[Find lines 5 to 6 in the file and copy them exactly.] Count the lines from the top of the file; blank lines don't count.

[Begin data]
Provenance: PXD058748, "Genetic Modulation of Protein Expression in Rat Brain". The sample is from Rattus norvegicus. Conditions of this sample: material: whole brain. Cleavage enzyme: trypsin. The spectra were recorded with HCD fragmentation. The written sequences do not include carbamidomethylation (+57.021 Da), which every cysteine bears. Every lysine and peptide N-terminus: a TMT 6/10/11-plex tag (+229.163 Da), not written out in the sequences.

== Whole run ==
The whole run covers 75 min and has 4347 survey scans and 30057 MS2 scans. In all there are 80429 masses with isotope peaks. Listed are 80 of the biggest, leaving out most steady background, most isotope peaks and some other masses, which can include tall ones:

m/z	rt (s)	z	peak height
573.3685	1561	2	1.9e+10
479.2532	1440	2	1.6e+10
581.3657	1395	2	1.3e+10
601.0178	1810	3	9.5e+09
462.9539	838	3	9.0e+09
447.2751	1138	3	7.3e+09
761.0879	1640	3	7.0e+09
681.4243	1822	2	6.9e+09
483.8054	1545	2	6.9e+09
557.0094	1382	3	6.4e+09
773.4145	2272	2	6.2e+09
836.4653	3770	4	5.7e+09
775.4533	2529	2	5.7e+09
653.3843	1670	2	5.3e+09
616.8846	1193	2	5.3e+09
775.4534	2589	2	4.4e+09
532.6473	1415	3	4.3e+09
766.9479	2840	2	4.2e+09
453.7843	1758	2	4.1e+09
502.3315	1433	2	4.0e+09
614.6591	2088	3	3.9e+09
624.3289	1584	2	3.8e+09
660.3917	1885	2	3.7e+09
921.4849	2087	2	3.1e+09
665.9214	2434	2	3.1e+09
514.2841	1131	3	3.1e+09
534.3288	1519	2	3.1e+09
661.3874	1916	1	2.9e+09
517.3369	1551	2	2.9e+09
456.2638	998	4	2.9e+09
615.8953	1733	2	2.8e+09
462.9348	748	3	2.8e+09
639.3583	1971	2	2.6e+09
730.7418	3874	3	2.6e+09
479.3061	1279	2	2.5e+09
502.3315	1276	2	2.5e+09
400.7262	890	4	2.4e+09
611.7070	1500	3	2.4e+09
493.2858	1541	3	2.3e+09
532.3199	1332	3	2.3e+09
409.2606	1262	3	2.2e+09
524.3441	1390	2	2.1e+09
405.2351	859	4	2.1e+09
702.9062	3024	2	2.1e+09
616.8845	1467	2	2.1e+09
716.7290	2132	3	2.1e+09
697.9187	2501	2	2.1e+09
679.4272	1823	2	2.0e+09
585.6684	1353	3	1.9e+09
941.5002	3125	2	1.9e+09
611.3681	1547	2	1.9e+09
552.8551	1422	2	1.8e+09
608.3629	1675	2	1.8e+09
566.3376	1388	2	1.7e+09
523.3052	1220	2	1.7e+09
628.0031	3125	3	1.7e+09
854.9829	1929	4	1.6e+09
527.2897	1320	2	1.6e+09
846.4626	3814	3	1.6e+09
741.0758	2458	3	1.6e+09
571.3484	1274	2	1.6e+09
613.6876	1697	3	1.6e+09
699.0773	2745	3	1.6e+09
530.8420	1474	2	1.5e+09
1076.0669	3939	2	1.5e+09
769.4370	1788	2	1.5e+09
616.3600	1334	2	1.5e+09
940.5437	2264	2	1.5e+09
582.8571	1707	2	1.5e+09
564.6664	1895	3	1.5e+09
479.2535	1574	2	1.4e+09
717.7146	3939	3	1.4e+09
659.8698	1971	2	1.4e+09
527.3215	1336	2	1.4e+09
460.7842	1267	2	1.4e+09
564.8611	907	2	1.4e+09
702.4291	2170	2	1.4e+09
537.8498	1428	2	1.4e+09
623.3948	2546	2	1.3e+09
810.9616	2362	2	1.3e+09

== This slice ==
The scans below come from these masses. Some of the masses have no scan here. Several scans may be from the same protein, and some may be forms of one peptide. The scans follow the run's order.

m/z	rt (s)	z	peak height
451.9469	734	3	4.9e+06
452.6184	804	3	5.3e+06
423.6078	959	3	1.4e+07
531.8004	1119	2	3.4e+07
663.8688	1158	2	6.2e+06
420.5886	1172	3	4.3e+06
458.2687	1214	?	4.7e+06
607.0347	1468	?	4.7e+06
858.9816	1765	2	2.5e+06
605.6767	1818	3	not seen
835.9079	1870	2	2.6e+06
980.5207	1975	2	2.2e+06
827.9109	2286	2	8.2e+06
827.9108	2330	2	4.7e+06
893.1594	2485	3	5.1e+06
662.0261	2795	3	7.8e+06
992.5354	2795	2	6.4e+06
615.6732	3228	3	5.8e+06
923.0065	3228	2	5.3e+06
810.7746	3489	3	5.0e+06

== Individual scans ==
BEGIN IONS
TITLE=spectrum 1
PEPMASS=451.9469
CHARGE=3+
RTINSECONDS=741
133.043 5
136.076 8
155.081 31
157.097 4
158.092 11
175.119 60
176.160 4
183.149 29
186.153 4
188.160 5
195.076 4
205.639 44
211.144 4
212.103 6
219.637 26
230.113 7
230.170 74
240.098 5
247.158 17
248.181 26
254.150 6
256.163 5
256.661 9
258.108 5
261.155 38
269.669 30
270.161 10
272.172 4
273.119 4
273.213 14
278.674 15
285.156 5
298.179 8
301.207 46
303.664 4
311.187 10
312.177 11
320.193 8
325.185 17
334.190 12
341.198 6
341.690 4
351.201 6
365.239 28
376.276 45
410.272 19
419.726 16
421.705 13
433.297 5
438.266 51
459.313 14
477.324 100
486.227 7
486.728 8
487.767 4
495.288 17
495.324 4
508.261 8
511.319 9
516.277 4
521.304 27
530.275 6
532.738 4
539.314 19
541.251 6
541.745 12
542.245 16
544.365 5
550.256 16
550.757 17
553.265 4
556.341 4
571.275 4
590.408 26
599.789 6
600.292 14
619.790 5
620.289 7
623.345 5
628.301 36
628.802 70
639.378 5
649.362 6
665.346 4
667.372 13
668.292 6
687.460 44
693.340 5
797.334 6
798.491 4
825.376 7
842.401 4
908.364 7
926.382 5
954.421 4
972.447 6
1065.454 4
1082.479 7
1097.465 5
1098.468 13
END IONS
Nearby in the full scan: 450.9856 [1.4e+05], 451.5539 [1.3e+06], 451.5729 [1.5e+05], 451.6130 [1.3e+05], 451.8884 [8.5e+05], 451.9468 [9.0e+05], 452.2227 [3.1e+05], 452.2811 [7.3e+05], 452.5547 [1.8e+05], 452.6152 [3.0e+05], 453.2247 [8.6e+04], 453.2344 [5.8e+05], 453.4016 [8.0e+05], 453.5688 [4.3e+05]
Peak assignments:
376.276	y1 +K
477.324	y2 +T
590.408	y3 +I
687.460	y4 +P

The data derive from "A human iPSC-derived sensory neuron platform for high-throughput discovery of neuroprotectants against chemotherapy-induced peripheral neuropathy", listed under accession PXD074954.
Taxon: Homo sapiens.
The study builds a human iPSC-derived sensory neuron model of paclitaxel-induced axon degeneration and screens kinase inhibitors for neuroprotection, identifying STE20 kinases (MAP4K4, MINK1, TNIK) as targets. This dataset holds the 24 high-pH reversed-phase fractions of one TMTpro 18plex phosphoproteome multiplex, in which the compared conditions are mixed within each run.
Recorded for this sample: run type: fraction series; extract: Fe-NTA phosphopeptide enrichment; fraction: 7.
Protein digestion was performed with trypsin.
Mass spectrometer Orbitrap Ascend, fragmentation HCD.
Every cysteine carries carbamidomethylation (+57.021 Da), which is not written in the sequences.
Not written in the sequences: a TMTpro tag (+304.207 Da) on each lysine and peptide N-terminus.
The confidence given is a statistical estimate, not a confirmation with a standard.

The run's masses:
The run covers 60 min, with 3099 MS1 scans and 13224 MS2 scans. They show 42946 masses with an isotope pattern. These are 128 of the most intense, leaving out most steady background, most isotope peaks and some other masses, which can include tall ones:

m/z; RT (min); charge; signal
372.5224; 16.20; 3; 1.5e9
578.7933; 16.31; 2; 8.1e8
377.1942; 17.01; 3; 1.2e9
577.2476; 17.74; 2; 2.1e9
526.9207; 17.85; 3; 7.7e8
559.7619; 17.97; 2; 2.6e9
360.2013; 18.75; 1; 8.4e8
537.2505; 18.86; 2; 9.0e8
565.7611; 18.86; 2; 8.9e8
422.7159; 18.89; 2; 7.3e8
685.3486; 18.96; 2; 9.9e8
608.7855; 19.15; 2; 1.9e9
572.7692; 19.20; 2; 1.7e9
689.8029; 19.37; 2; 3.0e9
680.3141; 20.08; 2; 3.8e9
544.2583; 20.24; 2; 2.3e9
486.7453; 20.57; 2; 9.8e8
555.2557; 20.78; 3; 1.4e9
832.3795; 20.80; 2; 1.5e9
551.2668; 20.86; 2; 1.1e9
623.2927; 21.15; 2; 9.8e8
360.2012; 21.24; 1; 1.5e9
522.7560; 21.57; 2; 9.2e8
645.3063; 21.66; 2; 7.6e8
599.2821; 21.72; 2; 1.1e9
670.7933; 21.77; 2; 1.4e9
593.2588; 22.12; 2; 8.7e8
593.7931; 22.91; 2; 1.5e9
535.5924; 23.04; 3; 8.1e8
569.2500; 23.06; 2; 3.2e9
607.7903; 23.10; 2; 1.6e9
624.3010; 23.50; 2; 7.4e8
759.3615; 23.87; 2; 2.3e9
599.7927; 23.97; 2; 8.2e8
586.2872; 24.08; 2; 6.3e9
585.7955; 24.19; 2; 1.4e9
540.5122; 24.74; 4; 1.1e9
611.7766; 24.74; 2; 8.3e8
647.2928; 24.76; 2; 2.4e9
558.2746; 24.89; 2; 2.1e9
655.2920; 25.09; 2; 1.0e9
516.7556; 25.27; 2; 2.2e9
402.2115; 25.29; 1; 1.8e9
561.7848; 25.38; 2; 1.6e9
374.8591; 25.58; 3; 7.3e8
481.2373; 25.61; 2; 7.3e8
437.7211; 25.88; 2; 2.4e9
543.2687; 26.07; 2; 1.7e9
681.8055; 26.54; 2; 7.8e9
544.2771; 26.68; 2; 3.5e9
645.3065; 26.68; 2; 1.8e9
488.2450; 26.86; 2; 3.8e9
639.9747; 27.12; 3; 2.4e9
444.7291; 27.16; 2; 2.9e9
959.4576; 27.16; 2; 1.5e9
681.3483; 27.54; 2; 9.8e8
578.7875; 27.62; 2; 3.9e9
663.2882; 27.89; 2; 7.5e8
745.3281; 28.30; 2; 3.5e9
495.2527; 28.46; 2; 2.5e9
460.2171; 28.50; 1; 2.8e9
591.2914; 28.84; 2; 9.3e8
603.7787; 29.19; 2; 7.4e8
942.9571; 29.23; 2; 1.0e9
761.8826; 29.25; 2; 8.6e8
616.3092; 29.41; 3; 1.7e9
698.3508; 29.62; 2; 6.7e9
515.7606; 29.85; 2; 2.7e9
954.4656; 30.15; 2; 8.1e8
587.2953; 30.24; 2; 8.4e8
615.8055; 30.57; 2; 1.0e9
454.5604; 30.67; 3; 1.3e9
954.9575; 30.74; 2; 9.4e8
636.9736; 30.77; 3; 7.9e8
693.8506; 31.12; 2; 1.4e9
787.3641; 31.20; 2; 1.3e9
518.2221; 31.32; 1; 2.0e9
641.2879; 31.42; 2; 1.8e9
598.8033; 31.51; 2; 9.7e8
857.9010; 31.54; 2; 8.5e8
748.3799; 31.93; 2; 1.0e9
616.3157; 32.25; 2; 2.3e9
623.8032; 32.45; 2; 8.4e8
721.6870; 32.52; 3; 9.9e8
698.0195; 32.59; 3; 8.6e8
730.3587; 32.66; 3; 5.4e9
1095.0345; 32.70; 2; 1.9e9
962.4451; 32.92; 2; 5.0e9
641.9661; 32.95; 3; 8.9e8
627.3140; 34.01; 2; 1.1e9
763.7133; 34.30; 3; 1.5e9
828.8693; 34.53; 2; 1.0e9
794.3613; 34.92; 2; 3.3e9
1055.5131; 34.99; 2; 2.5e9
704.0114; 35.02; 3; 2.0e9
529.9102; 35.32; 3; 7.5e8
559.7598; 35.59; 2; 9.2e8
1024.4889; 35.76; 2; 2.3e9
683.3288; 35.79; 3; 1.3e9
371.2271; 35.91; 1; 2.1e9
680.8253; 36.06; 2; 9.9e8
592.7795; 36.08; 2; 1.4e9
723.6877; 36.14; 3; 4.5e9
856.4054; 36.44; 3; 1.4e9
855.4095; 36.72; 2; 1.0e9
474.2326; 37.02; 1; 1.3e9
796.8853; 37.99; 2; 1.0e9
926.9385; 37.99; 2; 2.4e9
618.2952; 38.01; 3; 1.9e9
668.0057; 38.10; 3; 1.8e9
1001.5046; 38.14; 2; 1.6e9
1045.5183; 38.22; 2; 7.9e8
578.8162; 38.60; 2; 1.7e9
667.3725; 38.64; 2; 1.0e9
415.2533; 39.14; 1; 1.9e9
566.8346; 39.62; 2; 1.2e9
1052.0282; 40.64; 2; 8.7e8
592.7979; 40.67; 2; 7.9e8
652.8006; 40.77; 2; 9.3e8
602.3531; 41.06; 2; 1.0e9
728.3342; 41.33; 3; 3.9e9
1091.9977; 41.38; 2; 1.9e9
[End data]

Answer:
573.3685	1561	2	1.9e+10
479.2532	1440	2	1.6e+10